Want to understand your end users? Try talking to them!
Whatever you think about Richard Branson, he made a good argument when saying: companies should put employees, not customers, first.
His point: if you provide your staff with a brilliant experience the customer experience will take care of itself. Those employees will be empowered and compelled to do their very best work.
Easier said than done in many cases. When it comes to designing employee and customer services the needs of end users have fundamentally changed over the years. Employees expect the experience they have with technology and service at work to reflect that which they have as consumers: engaging, personalized and hassle-free.
Much of this is driven by the changing nature of work – 70% of organizations will provide flexible working by 2020, according to our research. By 2025, millennials will make up 75% of the workforce and 41% of this group prefer to communicate digitally.
As a business, then, you need to provide not just personalization but choice – something to suit the different types of people you have in your organization and their preferences, but also to cater for the increasingly flexible nature of people’s working day.
To achieve that, however, you have to ask: What do your specific end users need and how do you ensure a seamless and integrated experience across your different applications and services?
Only through answering that question thoroughly can you create a personalized and unified end-user experience that reflects the technology expectations people have today.
Thankfully we’ve already started this process several years ago, and I’m in a position to share exactly how we did it.
Talking to our end users
When measuring the usage and effectiveness of a service, businesses traditionally relied on analyzing data. But while this is a good start it only really gives you a small piece of the bigger picture.
To understand why the data looks like it does, you need to engage with the end users and listen to what they have to say.
This kind of qualitative research will help you understand the reasons why people use or don’t use a particular service.
When we set out to develop the Next-Generation Service Desk, the Social Command Centre, we needed to understand how users were engaging with support on a personal level.
So we conducted on-going interviews across our existing customers, from people who already used the portal daily to its full potential to those who barely used it at all. We also had a paid sample group – a separate group of people who used a variety of service desks outside of our own offering.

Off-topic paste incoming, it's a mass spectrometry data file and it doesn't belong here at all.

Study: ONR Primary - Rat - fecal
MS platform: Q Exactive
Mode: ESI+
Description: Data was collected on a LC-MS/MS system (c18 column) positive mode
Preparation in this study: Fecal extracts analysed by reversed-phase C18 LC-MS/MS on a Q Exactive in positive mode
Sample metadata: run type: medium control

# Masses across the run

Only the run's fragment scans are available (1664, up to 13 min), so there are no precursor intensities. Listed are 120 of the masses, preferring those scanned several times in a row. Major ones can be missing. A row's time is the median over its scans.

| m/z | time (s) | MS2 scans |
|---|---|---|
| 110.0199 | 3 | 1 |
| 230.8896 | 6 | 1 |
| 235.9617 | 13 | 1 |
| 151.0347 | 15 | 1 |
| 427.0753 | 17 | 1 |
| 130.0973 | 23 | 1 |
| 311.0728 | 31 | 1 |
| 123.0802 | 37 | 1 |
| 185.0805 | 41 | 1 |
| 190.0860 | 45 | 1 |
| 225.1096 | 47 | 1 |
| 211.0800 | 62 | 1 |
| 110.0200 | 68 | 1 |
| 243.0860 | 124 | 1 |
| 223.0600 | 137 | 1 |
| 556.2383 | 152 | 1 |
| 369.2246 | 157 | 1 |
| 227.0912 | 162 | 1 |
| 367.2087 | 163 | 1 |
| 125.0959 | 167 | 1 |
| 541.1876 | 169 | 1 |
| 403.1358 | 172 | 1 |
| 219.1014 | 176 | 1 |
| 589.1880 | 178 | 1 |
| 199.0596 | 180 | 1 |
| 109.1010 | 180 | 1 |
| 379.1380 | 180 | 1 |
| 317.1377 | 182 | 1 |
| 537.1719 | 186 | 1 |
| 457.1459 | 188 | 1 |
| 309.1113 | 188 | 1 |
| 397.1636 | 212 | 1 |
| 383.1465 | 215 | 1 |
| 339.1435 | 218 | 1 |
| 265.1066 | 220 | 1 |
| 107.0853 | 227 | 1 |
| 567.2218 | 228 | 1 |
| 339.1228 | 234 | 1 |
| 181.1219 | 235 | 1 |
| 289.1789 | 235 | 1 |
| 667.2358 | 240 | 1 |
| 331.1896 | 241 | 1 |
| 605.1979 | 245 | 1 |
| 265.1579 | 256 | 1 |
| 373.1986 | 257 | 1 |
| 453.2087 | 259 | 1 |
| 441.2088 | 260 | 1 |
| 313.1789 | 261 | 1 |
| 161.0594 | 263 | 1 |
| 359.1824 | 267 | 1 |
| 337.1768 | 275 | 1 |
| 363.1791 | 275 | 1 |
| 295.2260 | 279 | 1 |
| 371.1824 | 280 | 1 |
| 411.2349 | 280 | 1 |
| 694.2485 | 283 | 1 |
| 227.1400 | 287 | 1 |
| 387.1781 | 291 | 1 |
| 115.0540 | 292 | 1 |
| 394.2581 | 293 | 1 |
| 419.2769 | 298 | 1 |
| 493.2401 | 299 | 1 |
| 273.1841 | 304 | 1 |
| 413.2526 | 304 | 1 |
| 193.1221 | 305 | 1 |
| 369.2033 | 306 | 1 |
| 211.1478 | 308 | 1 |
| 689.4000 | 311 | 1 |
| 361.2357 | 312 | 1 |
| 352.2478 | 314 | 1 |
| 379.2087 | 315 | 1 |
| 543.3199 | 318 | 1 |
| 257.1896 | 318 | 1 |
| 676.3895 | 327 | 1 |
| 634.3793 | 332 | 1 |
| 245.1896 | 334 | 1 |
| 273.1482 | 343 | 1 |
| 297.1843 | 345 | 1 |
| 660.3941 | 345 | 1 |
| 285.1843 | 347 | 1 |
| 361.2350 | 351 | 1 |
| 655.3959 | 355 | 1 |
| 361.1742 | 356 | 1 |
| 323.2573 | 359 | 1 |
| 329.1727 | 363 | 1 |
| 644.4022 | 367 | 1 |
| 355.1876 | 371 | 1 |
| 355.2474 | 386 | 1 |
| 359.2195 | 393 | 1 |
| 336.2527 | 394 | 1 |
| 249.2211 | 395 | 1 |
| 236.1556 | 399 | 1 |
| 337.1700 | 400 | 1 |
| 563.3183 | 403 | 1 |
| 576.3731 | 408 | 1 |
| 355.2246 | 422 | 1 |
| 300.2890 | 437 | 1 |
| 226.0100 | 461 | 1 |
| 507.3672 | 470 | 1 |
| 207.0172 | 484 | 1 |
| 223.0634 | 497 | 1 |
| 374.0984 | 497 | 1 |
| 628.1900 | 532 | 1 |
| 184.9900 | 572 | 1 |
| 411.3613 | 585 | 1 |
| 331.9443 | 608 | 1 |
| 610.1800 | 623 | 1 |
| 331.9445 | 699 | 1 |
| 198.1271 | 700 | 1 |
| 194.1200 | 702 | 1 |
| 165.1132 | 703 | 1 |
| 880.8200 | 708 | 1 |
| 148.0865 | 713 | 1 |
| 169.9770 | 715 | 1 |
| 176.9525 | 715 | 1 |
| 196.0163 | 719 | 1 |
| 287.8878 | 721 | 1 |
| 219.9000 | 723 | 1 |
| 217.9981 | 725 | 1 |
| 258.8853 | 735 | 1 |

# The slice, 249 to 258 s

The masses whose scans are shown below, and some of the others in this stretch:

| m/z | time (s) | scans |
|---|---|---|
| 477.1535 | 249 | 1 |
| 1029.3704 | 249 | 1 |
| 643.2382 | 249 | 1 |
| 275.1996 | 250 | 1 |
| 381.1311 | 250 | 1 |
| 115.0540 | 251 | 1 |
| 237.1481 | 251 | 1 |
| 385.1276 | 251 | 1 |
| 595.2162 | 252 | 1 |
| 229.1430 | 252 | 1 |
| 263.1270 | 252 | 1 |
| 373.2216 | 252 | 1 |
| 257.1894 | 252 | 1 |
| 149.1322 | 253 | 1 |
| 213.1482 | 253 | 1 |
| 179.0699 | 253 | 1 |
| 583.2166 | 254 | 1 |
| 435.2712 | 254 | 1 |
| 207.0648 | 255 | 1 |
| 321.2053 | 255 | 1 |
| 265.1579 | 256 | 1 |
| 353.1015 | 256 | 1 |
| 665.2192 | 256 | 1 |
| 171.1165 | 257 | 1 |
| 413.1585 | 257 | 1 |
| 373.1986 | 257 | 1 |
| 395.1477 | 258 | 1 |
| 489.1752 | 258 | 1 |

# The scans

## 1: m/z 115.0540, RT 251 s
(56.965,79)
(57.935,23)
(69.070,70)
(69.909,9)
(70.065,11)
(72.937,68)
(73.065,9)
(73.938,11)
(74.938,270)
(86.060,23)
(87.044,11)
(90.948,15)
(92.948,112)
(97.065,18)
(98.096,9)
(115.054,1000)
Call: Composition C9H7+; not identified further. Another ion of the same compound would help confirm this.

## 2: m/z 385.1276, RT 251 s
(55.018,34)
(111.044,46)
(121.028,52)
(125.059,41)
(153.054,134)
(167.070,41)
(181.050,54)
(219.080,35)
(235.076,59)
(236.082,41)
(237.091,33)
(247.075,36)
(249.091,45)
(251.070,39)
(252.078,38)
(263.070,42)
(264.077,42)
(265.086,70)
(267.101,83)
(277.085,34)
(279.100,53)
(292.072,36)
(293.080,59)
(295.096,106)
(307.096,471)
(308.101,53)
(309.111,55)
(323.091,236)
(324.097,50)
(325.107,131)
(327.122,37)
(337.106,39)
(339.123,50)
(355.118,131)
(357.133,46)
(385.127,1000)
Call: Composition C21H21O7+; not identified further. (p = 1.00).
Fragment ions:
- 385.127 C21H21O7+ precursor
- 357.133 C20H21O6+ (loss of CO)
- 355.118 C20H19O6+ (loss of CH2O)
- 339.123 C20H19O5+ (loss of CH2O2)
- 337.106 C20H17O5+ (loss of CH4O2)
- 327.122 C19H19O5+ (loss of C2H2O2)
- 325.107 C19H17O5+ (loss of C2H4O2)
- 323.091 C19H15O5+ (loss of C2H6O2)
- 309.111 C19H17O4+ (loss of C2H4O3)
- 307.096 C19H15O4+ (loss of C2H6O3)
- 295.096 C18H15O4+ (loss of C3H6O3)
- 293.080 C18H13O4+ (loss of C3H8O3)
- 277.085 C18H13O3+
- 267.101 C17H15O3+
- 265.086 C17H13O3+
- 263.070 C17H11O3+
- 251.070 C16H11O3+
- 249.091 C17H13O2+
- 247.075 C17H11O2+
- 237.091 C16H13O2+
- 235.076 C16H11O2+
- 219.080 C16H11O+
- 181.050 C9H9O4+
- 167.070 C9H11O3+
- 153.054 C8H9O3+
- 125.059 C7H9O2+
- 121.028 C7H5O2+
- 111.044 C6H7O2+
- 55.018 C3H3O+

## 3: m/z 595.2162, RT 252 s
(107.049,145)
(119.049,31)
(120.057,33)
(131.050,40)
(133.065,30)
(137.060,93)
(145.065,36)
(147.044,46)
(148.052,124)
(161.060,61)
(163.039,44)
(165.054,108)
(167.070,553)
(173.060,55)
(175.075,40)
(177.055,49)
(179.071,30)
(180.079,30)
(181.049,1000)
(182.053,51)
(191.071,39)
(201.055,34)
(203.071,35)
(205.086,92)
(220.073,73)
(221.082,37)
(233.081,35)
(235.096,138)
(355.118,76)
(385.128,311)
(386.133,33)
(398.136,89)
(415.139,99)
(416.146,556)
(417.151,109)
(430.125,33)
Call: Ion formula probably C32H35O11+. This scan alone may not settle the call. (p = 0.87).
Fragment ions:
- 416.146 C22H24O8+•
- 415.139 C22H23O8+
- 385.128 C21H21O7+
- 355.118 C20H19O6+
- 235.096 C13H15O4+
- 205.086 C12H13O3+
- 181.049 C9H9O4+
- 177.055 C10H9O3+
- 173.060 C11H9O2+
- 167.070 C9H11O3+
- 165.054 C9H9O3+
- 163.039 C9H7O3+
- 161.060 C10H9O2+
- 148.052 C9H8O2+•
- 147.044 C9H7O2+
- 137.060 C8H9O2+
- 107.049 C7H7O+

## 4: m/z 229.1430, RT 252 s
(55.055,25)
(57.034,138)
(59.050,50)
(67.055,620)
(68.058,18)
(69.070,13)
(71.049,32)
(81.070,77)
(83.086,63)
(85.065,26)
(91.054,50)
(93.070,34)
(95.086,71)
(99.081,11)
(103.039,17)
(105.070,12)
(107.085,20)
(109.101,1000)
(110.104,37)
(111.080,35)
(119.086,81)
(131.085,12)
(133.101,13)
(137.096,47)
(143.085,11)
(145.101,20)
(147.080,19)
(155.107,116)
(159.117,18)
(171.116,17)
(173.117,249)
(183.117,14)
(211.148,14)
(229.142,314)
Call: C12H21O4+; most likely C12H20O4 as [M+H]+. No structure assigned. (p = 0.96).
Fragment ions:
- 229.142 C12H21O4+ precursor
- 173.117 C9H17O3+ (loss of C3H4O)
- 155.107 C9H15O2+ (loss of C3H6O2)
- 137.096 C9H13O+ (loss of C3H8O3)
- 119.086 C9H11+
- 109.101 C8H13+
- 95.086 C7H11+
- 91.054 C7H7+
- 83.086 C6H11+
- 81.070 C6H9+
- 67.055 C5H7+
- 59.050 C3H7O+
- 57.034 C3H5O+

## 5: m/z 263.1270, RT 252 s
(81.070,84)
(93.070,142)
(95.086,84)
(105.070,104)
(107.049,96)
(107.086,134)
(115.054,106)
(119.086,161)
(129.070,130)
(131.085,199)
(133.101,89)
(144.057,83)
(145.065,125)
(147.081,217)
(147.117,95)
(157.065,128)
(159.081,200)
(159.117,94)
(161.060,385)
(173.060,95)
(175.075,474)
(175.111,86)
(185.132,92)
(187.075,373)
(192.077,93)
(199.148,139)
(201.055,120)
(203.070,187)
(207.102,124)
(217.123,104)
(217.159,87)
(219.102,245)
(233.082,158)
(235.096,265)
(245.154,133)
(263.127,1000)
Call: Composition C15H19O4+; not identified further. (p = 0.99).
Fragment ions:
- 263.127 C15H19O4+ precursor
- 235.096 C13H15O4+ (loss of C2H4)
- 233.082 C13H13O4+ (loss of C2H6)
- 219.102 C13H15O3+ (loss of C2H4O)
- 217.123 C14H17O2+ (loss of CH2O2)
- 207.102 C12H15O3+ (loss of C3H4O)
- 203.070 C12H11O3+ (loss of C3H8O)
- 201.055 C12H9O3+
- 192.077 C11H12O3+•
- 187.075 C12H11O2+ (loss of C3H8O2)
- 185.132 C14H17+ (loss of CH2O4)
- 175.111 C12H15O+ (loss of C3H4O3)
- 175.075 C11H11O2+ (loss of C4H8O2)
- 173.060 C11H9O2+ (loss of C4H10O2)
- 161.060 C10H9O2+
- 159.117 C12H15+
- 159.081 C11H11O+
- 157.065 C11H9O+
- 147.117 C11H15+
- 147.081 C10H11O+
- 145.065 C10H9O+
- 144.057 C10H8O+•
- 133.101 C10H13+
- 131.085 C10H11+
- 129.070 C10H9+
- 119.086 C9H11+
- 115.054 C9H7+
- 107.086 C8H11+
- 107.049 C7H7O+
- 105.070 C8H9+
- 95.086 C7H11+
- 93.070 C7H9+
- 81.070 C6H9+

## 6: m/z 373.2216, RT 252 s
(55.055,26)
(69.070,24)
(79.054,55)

Following the research we drew out five design principles. But these points can – and should – be applied when designing any online service to achieve an excellent user experience and minimise resistance to change.
- Seize the moment
- Full package
Let’s go into each of those in a bit more detail…
Principle: Never ask a user for information you already know.
Users told us that most online services repeatedly ask for information they’ve already entered, especially when moving from one channel to another (e.g. chat to phone).
We now offer a multitude of integrated service channels to accommodate all types of users. The virtual assistant can solve problems and trigger automations, like resetting a forgotten password instantaneously. It can also hand over the chat to a service desk agent if needed. Information about every user interaction (automatic or human) is passed on to the next stage.
This allows us to always present the users with the fastest automated way of doing the task at hand, whatever channel they use. If the task needs manual intervention, we already have all the information we need.
This enables people to take the fastest route possible and reduces ‘downtime’ spent trying to fix a problem, while saving money for the company by both reducing spent working hours and manual intervention.
Principle: Make it clear to users what is happening, why it’s happening and how long it will take at every stage of their journey, from their initial contact to the final delivery.